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What does it take for an R&D tax incentive policy to be effective?

Author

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  • Mohnen, Pierre

    () (UNU-MERIT)

  • Lokshin, Boris

    () (UNU-MERIT)

Abstract

While in 1996, 12 OECD countries offered R&D tax incentives, in 2008 this number increased to 21. Most countries have opted for level-based instead of incremental R&D tax incentives. This paper takes a critical look at how the effectiveness of R&D tax incentives has been assessed in recent evaluations. Whether based on structural models estimating a price elasticity of R&D or on treatment evaluation methods, most studies estimate the cost effectiveness ratio or additionality. If the cost effectiveness ratio is greater than 1, or firms to more R&D than before, the policy is considered to be effective. A more proper net welfare evaluation of this policy should also include administration, compliance and transfer costs, the marginal burden of taxation, as well R&D externalities and the indirect effects on innovation and productivity. The net welfare gain is shown to be sensitive to a certain number of parameters that are not always estimated with great precision. In particular, the transfer cost or deadweight loss associated with level-based tax incentives is shown to depend on the size of the firm, or more precisely its ex-ante R&D level. We report on the success of a past policy changes in the Netherlands and simulate the effect of various parameter changes in the existing Dutch R&D tax incentive scheme. We show that introducing marginal changes in the schemes's parameters has little impact of increased R&D spending. The policy is more effective for small firms than for large firms. We end with a discussion of the pros and cons of level-based versus incremental R&D tax incentives.

Suggested Citation

  • Mohnen, Pierre & Lokshin, Boris, 2009. "What does it take for an R&D tax incentive policy to be effective?," MERIT Working Papers 014, United Nations University - Maastricht Economic and Social Research Institute on Innovation and Technology (MERIT).
  • Handle: RePEc:unm:unumer:2009014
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    References listed on IDEAS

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    Cited by:

    1. Luiz Ricardo Cavalcante & Bruno César Araújo & Donald Pianto & Fernanda De Negri & Patrick Alves, 2011. "Impactos Dos Fundos Setoriais Nasempresas," Anais do XXXVIII Encontro Nacional de Economia [Proceedings of the 38th Brazilian Economics Meeting] 124, ANPEC - Associação Nacional dos Centros de Pós-Graduação em Economia [Brazilian Association of Graduate Programs in Economics].
    2. A. Minniti & F. Venturini, 2014. "R&D Policy and Schumpeterian Growth: Theory and Evidence," Working Papers wp945, Dipartimento Scienze Economiche, Universita' di Bologna.
    3. Benjamin Montmartin & Marcos Herrera & Nadine Massard, 2018. "The Impact of the French Policy Mix on Business R&D: How Geography Matters," GREDEG Working Papers 2018-09, Groupe de REcherche en Droit, Economie, Gestion (GREDEG CNRS), University of Nice Sophia Antipolis.
    4. Benjamin Montmartin & Marcos Herrera & Nadine Massard, 2017. "R&D Policy regimes in France: New Evidence from a spatio-temporal Analysis," GREDEG Working Papers 2017-22, Groupe de REcherche en Droit, Economie, Gestion (GREDEG CNRS), University of Nice Sophia Antipolis.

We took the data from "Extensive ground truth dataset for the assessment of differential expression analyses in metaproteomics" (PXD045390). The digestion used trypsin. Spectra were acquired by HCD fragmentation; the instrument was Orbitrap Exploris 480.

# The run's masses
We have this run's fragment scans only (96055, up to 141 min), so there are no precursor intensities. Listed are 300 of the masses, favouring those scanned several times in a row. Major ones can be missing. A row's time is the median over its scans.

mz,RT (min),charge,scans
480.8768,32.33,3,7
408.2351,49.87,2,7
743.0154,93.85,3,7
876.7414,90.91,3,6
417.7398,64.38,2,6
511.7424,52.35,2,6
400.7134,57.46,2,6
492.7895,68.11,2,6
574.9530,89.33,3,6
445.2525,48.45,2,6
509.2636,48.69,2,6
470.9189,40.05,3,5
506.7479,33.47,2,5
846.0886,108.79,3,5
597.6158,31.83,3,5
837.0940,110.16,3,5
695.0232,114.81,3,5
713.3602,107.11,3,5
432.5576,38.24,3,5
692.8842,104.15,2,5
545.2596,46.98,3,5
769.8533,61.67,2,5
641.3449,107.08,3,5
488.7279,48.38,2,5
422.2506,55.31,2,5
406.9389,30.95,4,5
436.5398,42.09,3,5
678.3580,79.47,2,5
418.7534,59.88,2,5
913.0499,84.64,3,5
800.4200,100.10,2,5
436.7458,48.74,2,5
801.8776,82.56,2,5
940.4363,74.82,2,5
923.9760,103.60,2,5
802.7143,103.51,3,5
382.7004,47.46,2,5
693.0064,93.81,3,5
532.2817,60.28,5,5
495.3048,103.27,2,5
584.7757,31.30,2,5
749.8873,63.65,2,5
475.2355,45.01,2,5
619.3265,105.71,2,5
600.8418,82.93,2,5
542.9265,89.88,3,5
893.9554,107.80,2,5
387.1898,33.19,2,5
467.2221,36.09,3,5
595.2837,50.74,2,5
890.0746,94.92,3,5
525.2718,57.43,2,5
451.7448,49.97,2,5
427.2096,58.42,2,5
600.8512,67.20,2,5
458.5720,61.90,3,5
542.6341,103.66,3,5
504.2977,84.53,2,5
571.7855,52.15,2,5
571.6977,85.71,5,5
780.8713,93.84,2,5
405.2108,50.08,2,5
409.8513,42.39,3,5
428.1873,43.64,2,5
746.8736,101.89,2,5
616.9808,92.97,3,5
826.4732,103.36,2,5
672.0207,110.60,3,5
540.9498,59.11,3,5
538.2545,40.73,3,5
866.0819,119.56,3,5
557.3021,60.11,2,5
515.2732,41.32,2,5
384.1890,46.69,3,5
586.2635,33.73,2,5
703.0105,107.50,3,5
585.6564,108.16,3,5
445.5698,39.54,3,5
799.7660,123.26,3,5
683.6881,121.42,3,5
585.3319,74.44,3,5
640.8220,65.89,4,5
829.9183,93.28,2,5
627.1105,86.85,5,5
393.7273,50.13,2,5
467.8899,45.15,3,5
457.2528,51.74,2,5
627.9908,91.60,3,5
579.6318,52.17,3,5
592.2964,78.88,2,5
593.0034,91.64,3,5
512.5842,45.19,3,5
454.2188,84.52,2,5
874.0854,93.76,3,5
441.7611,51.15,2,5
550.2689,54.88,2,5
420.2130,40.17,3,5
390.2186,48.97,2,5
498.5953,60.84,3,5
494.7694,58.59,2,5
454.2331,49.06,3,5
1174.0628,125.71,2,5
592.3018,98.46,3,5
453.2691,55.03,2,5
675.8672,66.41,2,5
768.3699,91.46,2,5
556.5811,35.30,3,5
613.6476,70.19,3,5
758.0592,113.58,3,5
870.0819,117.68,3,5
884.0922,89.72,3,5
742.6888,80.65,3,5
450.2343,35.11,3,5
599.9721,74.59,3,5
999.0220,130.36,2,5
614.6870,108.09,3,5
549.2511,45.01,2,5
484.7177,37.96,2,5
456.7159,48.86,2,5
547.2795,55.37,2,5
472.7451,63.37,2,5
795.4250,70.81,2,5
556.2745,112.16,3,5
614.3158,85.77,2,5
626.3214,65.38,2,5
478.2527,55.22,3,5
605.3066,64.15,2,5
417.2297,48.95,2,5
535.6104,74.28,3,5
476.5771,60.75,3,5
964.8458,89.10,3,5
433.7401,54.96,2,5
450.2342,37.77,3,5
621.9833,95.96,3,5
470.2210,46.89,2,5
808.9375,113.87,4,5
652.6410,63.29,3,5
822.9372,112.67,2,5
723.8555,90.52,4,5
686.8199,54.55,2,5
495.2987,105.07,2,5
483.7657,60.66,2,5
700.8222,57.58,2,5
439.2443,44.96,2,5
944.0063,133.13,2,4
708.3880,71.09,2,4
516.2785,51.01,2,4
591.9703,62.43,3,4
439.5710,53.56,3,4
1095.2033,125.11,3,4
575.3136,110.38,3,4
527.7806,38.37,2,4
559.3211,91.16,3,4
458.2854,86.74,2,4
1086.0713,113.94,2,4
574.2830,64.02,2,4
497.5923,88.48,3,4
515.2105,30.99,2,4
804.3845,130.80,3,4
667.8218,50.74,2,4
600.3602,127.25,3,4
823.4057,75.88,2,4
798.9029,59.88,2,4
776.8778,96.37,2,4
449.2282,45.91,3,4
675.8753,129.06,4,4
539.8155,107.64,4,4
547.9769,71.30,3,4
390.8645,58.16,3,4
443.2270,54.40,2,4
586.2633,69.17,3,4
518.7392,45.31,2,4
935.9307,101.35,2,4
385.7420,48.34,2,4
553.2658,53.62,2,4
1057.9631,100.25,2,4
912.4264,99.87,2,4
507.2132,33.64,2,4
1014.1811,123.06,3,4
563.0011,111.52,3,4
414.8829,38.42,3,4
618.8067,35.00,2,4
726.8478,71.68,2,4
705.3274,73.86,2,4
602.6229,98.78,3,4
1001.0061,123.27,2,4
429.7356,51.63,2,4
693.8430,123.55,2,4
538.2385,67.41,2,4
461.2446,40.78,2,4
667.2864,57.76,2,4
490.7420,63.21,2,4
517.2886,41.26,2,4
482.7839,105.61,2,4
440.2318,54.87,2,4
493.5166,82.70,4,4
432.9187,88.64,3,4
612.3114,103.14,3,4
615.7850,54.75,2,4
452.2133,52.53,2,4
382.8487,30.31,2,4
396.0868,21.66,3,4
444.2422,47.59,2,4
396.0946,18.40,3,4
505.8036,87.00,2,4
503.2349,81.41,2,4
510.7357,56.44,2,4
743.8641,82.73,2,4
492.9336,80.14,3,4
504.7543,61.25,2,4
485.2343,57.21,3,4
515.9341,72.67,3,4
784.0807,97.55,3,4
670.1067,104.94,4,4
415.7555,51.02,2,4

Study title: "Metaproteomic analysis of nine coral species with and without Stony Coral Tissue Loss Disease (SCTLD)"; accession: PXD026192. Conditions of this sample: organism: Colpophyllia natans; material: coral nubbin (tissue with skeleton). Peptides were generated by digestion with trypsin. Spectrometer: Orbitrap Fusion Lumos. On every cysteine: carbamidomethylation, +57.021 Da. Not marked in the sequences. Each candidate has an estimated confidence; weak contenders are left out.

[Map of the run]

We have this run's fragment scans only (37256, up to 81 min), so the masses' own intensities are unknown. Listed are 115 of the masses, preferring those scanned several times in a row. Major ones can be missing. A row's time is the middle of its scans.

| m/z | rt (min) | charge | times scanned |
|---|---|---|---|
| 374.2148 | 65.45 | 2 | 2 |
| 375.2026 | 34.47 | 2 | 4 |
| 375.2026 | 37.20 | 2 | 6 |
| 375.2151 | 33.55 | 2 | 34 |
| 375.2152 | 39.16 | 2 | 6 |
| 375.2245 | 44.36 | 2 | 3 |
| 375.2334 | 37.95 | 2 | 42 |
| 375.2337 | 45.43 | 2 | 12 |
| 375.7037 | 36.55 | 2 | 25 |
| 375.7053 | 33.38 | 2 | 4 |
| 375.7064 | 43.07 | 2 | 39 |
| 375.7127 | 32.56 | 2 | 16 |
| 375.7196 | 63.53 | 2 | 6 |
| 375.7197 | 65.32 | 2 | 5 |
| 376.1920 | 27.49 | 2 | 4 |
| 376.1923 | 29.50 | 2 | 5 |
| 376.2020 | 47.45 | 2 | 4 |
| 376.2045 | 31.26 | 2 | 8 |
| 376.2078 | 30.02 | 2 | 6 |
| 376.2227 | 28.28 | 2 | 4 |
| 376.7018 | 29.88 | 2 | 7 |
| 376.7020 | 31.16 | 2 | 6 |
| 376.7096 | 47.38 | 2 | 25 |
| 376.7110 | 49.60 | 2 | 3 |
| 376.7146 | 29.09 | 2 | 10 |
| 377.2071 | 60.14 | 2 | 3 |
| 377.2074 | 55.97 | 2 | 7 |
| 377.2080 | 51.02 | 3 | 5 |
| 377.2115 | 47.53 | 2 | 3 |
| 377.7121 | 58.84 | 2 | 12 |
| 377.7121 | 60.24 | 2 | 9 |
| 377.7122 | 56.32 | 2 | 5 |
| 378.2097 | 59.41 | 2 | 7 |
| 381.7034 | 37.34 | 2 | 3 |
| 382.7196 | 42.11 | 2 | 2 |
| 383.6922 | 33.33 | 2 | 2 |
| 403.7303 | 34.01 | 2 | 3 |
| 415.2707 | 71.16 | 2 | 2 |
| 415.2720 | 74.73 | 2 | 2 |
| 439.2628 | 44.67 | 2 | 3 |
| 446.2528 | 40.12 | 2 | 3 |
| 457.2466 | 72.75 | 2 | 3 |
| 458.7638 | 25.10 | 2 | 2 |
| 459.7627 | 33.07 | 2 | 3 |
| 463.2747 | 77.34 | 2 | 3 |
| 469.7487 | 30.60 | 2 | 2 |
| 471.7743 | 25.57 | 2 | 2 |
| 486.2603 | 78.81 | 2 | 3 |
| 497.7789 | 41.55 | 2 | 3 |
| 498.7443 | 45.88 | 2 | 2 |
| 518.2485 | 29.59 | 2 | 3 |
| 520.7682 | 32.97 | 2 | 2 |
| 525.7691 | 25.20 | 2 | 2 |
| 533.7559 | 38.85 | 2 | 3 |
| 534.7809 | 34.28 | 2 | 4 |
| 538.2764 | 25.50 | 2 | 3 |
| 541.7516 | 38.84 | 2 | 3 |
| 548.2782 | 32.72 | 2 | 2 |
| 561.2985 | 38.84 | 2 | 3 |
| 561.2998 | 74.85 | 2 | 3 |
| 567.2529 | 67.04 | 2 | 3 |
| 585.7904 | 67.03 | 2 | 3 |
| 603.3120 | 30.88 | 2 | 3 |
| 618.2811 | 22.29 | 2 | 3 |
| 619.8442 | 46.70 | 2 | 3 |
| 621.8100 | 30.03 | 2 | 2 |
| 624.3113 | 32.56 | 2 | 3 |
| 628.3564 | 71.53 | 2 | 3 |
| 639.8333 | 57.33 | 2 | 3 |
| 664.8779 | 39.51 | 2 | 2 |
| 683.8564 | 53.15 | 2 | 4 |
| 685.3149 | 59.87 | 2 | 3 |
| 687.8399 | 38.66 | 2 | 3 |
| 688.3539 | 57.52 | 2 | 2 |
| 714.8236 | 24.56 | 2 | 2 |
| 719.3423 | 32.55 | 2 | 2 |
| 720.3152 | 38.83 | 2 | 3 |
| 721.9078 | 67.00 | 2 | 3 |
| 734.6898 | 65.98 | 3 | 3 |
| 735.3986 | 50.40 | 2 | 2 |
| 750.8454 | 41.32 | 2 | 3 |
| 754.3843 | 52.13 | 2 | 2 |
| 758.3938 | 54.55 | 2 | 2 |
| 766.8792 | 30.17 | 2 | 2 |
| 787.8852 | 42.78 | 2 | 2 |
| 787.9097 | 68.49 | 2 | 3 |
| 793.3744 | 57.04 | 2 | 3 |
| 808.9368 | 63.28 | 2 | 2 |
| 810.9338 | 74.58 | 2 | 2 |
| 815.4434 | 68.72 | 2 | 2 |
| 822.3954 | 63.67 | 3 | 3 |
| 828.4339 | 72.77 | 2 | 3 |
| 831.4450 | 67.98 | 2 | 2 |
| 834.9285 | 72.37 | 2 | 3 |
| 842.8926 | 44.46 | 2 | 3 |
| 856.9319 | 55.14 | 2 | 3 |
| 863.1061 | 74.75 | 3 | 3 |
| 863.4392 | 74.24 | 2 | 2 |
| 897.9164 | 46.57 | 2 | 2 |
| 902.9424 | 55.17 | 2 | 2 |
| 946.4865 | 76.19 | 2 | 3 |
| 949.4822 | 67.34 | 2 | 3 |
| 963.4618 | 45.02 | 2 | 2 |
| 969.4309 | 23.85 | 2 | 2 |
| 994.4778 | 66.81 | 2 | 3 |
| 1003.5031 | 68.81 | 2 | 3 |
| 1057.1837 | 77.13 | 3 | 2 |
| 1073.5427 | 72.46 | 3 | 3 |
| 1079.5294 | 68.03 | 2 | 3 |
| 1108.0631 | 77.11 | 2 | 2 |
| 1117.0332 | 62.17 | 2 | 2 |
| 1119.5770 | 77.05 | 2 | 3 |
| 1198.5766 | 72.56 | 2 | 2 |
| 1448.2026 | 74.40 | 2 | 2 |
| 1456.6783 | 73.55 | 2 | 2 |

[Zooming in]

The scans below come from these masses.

5. Castellacci, Fulvio & Lie, Christine Mee, 2015. "Do the effects of R&D tax credits vary across industries? A meta-regression analysis," Research Policy, Elsevier, vol. 44(4), pages 819-832.
    6. Sérgio Kannebley Júnior & Bruno César Araújo & Alessandro Maffioli & Rodolfo Stucchi, 2013. "Productive Development Policies and Innovation Spillovers through Labor Force Mobility: The Case of the Brazilian Innovation Support System," Research Department Publications IDB-WP-459, Inter-American Development Bank, Research Department.
    7. Spyros Arvanitis, 2013. "Micro-econometric approaches to the evaluation of technology-oriented public programmes: a non-technical review of the state of the art," Chapters,in: Handbook on the Theory and Practice of Program Evaluation, chapter 3, pages 56-88 Edward Elgar Publishing.
    8. Wojciech Grabowski & Krzysztof Szczygielski & M. Teoman Pamukçu & Sinan Tandogan, 2013. "Does Government Support for Private Innovation Matter? Firm Level Evidence from Turkey and Poland," CASE Network E-briefs 3, CASE-Center for Social and Economic Research.
    9. Julien Pénin, 2013. "Devrait-on obliger les entreprises à investir en R&D ? Vers une approche des politiques d’innovation par la responsabilité des entreprises," Working Papers of BETA 2013-11, Bureau d'Economie Théorique et Appliquée, UDS, Strasbourg.
    10. Federico Revelli, 2013. "Tax incentives for cultural heritage conservation," Chapters,in: Handbook on the Economics of Cultural Heritage, chapter 6, pages i-i Edward Elgar Publishing.

    More about this item

    Keywords

    R&D tax credits; R&D; tax credits; policy evaluation; cost-benefit analysis;

    JEL classification:

    • O32 - Economic Development, Innovation, Technological Change, and Growth - - Innovation; Research and Development; Technological Change; Intellectual Property Rights - - - Management of Technological Innovation and R&D
    • O38 - Economic Development, Innovation, Technological Change, and Growth - - Innovation; Research and Development; Technological Change; Intellectual Property Rights - - - Government Policy
    • H25 - Public Economics - - Taxation, Subsidies, and Revenue - - - Business Taxes and Subsidies
    • H50 - Public Economics - - National Government Expenditures and Related Policies - - - General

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